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Old 26-07-2007, 11:26   #1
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Sailing Costs from a Different Perspective

Ookay...

So there's been a ton of posts here of "How much does it cost to go sailing..." and the response has been, "Well... everything you got..."

I would like to look at it from a different perspective.

What ideas do you sailors have to cust costs while sailing long term.

I think some common ones would be

1. Purchase the smallest boat that your sailing group could live in without driving each other crazy.

2. Don't stock up on non-perishables when you are visiting islands: leave that for when you hit a main-land.


Are there sailing skill-sets that one can have that can make cruising cheaper? I've always gathered that money (attempts to) even out the sailing learning curve, in particular when purchasing electronics.

Is one type of sailboat cheaper than another (to operate)? Full Keel, Ketch vs Sloop etc.

All information is greatly appreciated,

Thanks,

--Dave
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Old 26-07-2007, 12:27   #2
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The best way to reduce cost when cruising is to do everything you can yourself. All your maintenance. The next best way is to keep sailing... you spend money when you go ashore. Lifestyle determines your cost, obviously the more simply you live, the more economical it becomes.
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Old 26-07-2007, 14:59   #3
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I agree 100% with number one. It's also the first thing that a whole slew of folks disregard. They buy in to the 'get the most you can afford' theory and then wonder why they are miserable because something broke and they don't have a clue and the repair person wants and arm and a leg to repair, WHEN they can find this person. If you can't go sailing/crusing without all the comforts of home, stay home.
KISS(Keep It Simple Stupid). IF you want to cruise as cheaply as possible you must be able to handle ALL repairs and maintenance on you vessel. If you don't know how it works, or how to trouble shoot it when, NOT , if it fails, either keep it off the boat or bring lots of cash. There's a world full of boat repair people just waiting to part you from your hard earned money.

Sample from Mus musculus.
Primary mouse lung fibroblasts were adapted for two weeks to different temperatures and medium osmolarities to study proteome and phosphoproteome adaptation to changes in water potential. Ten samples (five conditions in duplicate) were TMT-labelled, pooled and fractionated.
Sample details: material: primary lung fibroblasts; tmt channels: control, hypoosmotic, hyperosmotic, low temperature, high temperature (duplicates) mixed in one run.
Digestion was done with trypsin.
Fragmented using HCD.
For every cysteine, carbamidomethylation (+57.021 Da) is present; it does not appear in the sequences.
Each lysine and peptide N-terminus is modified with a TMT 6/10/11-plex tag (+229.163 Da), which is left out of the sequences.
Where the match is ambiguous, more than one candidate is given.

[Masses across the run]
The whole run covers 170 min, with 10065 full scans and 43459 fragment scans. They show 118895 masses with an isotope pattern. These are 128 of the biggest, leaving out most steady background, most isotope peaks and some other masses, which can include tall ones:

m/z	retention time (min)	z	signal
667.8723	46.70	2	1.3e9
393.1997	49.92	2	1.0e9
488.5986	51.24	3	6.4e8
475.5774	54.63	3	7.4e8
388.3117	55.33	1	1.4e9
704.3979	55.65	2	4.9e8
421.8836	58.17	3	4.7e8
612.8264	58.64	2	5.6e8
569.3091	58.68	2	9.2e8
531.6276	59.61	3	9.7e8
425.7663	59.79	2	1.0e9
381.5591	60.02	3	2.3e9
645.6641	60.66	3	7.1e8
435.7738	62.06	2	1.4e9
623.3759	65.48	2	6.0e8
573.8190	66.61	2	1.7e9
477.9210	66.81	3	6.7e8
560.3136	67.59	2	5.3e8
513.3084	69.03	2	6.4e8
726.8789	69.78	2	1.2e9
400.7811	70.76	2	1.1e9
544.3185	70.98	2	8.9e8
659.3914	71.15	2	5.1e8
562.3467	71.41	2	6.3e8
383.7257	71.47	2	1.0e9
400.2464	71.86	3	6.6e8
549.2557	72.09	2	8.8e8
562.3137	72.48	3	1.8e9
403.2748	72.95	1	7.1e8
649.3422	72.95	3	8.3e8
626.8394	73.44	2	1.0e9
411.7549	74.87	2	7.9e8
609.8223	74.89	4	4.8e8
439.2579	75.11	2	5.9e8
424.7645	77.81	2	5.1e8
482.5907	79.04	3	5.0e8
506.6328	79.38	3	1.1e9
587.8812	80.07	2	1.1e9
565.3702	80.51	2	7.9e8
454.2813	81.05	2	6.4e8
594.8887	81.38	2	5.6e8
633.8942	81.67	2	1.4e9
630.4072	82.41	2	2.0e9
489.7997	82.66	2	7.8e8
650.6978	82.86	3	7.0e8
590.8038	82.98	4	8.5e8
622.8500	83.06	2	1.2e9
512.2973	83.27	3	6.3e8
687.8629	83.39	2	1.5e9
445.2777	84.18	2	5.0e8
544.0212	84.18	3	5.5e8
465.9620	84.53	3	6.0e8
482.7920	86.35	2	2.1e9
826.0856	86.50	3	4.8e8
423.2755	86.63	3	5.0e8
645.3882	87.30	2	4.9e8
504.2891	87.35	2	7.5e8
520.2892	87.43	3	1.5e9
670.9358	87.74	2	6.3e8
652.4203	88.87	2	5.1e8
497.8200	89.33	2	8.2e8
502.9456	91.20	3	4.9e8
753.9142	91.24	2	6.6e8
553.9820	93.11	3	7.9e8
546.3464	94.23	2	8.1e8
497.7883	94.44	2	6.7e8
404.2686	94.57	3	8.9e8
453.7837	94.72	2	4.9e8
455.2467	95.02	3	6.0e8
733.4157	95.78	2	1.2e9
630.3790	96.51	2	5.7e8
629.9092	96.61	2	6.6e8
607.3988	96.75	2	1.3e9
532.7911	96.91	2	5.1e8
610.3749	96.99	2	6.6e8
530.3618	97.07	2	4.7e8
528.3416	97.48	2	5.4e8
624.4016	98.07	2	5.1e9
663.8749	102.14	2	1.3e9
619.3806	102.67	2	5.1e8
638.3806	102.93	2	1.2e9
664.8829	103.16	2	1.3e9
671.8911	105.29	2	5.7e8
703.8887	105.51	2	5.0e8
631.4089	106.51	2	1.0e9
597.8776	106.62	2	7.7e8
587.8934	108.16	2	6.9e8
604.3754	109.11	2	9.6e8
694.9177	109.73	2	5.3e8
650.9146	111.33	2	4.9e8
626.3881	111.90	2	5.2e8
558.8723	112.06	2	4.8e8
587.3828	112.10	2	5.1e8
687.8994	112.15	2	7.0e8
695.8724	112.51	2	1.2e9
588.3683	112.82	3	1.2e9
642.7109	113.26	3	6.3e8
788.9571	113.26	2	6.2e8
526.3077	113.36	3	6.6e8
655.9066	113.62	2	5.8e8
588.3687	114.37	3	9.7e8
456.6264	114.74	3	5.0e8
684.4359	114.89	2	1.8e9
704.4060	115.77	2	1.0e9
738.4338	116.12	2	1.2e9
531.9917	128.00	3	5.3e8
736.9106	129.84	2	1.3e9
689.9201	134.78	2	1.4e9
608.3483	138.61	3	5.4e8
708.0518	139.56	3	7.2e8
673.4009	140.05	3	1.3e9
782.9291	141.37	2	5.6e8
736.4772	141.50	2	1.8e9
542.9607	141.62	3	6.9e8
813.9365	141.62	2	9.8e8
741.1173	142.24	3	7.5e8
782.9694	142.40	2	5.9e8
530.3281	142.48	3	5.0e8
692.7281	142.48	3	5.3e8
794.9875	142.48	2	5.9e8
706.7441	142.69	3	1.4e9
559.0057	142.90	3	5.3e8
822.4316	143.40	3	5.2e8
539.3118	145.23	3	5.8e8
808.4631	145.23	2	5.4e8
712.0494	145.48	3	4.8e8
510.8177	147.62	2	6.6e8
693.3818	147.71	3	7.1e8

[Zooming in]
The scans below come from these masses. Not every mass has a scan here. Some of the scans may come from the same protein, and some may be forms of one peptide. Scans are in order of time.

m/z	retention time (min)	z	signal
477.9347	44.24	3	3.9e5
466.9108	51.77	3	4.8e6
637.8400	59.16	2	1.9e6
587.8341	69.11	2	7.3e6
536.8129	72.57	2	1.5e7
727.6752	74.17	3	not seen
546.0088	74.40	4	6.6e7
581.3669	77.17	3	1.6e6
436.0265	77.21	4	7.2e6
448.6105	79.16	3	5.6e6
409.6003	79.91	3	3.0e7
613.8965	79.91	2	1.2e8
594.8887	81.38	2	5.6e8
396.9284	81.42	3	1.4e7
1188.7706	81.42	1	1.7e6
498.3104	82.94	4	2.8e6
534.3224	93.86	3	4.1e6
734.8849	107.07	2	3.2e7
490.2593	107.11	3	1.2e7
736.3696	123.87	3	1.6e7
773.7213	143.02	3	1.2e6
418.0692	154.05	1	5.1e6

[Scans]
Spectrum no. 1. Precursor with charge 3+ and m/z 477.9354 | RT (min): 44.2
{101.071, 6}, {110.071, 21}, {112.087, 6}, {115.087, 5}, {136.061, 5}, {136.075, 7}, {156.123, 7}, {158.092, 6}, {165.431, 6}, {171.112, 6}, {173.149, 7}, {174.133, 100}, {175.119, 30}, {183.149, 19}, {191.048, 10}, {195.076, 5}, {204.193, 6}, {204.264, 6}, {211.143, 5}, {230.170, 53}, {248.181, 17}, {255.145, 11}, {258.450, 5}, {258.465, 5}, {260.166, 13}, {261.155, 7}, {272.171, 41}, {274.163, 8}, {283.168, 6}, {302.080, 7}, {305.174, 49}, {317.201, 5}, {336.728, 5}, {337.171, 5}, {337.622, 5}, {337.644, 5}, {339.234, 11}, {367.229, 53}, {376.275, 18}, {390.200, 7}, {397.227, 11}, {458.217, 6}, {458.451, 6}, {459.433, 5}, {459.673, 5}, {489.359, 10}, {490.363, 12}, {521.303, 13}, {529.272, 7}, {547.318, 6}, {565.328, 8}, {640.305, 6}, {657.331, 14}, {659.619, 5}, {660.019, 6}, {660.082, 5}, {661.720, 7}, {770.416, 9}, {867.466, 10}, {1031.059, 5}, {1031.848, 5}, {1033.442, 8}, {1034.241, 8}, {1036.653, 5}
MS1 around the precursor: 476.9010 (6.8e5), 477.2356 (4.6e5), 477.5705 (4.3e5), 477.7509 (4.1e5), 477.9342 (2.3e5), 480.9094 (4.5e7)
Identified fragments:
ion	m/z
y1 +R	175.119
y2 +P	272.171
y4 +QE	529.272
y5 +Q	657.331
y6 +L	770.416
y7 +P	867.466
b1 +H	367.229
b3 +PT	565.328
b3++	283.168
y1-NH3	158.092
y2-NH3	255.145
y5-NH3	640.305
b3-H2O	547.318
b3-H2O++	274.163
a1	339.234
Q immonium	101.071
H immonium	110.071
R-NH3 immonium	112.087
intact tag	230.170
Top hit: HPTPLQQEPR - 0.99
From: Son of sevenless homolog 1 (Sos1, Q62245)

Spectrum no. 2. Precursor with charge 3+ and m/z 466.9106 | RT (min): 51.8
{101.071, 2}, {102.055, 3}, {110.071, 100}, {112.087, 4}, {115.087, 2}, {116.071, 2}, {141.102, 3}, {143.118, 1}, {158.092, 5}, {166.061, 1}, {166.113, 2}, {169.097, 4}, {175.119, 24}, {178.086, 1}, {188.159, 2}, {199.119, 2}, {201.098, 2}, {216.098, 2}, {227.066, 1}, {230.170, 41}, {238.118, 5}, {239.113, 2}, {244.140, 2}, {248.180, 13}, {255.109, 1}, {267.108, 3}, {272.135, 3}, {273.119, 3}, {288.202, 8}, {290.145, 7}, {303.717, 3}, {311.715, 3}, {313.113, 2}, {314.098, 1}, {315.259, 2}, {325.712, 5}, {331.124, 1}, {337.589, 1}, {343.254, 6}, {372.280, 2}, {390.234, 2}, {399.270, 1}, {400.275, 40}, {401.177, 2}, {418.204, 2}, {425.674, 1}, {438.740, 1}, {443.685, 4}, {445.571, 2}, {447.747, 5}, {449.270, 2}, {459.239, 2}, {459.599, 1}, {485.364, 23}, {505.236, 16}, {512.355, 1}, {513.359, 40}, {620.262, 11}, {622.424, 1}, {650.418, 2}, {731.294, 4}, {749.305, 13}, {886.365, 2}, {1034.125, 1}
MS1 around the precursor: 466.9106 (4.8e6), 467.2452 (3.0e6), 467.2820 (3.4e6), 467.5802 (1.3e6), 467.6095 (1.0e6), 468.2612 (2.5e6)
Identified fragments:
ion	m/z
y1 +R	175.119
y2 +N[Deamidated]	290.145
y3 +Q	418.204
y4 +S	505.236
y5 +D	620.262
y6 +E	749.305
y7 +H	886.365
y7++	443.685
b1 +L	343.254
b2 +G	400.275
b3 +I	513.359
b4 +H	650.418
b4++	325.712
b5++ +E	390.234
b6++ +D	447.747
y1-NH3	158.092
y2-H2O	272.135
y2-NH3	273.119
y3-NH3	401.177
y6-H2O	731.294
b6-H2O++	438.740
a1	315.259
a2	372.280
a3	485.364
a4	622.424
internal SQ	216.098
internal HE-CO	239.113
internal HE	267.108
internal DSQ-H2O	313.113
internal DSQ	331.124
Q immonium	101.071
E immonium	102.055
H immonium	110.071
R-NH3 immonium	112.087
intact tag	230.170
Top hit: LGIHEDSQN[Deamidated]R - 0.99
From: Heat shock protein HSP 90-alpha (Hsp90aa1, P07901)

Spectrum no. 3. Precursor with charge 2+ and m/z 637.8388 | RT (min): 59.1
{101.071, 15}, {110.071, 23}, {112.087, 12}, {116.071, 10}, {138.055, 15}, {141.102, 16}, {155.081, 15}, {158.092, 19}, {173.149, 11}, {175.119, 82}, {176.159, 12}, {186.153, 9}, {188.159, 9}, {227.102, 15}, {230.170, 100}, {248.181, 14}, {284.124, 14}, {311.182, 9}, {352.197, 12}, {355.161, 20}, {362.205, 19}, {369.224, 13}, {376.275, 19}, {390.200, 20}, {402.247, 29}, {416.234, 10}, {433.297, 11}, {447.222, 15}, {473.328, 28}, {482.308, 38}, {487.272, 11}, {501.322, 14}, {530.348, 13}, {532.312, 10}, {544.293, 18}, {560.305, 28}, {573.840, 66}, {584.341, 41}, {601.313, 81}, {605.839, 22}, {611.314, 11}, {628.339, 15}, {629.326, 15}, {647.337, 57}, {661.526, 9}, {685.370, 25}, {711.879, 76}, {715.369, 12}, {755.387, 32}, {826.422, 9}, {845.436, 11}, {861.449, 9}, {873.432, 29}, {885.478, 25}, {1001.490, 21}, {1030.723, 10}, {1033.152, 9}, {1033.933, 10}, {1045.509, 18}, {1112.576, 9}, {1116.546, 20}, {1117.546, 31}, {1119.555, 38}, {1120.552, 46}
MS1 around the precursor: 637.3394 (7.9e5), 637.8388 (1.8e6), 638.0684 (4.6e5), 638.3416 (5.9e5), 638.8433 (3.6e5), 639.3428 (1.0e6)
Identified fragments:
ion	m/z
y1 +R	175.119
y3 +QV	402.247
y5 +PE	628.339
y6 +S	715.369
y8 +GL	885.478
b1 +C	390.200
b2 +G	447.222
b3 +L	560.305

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Old 26-07-2007, 15:35   #4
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Dave,
You seem to be coming into this with more consideration than conditions and that is not always the case. All too often someone will post a "How much does it cost (as long as...)" thread. These will sometimes include some unusual criteria that most cruisers never face.

The long and the short of it is that no two cruisers, cruises or cruising boats are the same so the comparison is difficult. I can stay out on my little boat for a couple of months on a couple of hundred dollars but for me cruising is camping. The best general answer so far is that is costs about what it costs to live shoreside. I agree with Rick and Randy that sailing simple and sailing most of the time will keep the budget under control. And the cheapest type of sailboat is one that you own outright.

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Old 26-07-2007, 16:14   #5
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Aside from the acquisition costs which was mentioned above... the cost of cruising consist of... maintenance and repair, food and fuel... and activities ashore.

Maintenance costs can be reduced by having low costs spares you keep in ship's stores as opposed to buying local and importing. Doing the work yourself instead of using marine mechanics wherever they are is another way, but you need to know how to repair and have the tools.

Preventative maintenance will save the cost of repairs and breakdowns due to neglect. Take care of your investment.

Don't buy things like books... get into trading, exchanging and bartering. If you are an expert at something you can make some money doing canvas work for example... or electrics or refrigeration repair and barter your expertise for something you need.

Collect water and buy as little as you can. Water costs in the Caribbean.

Buy local lower cost foods when possible and catch fish if you can to put a meal together.

Do your own laundry as often as possible.

Don't waste your money in bars.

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Old 26-07-2007, 17:56   #6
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Many of these suggestions are very good. But I have to wonder why someone would go cruising and make every effort to avoid going ashore. Yes, it may cost a little more, but I always thought the point of cruising was encountering other people (incl. other cruisers) and other cultures. If it's just about sailing, then you could go for extended sails in your home country and not have to worry about having sufficient spares, etc. Have I missed something?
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Old 26-07-2007, 18:16   #7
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Harriet,

Yes by all means go ashore and absorb the local culture, but there are ways to do it without spending lots of cash. How about using a folding bike instead of renting a moped? Or hiking and taking walks through villages and trails, instead of shopping in malls and gambling in casinos?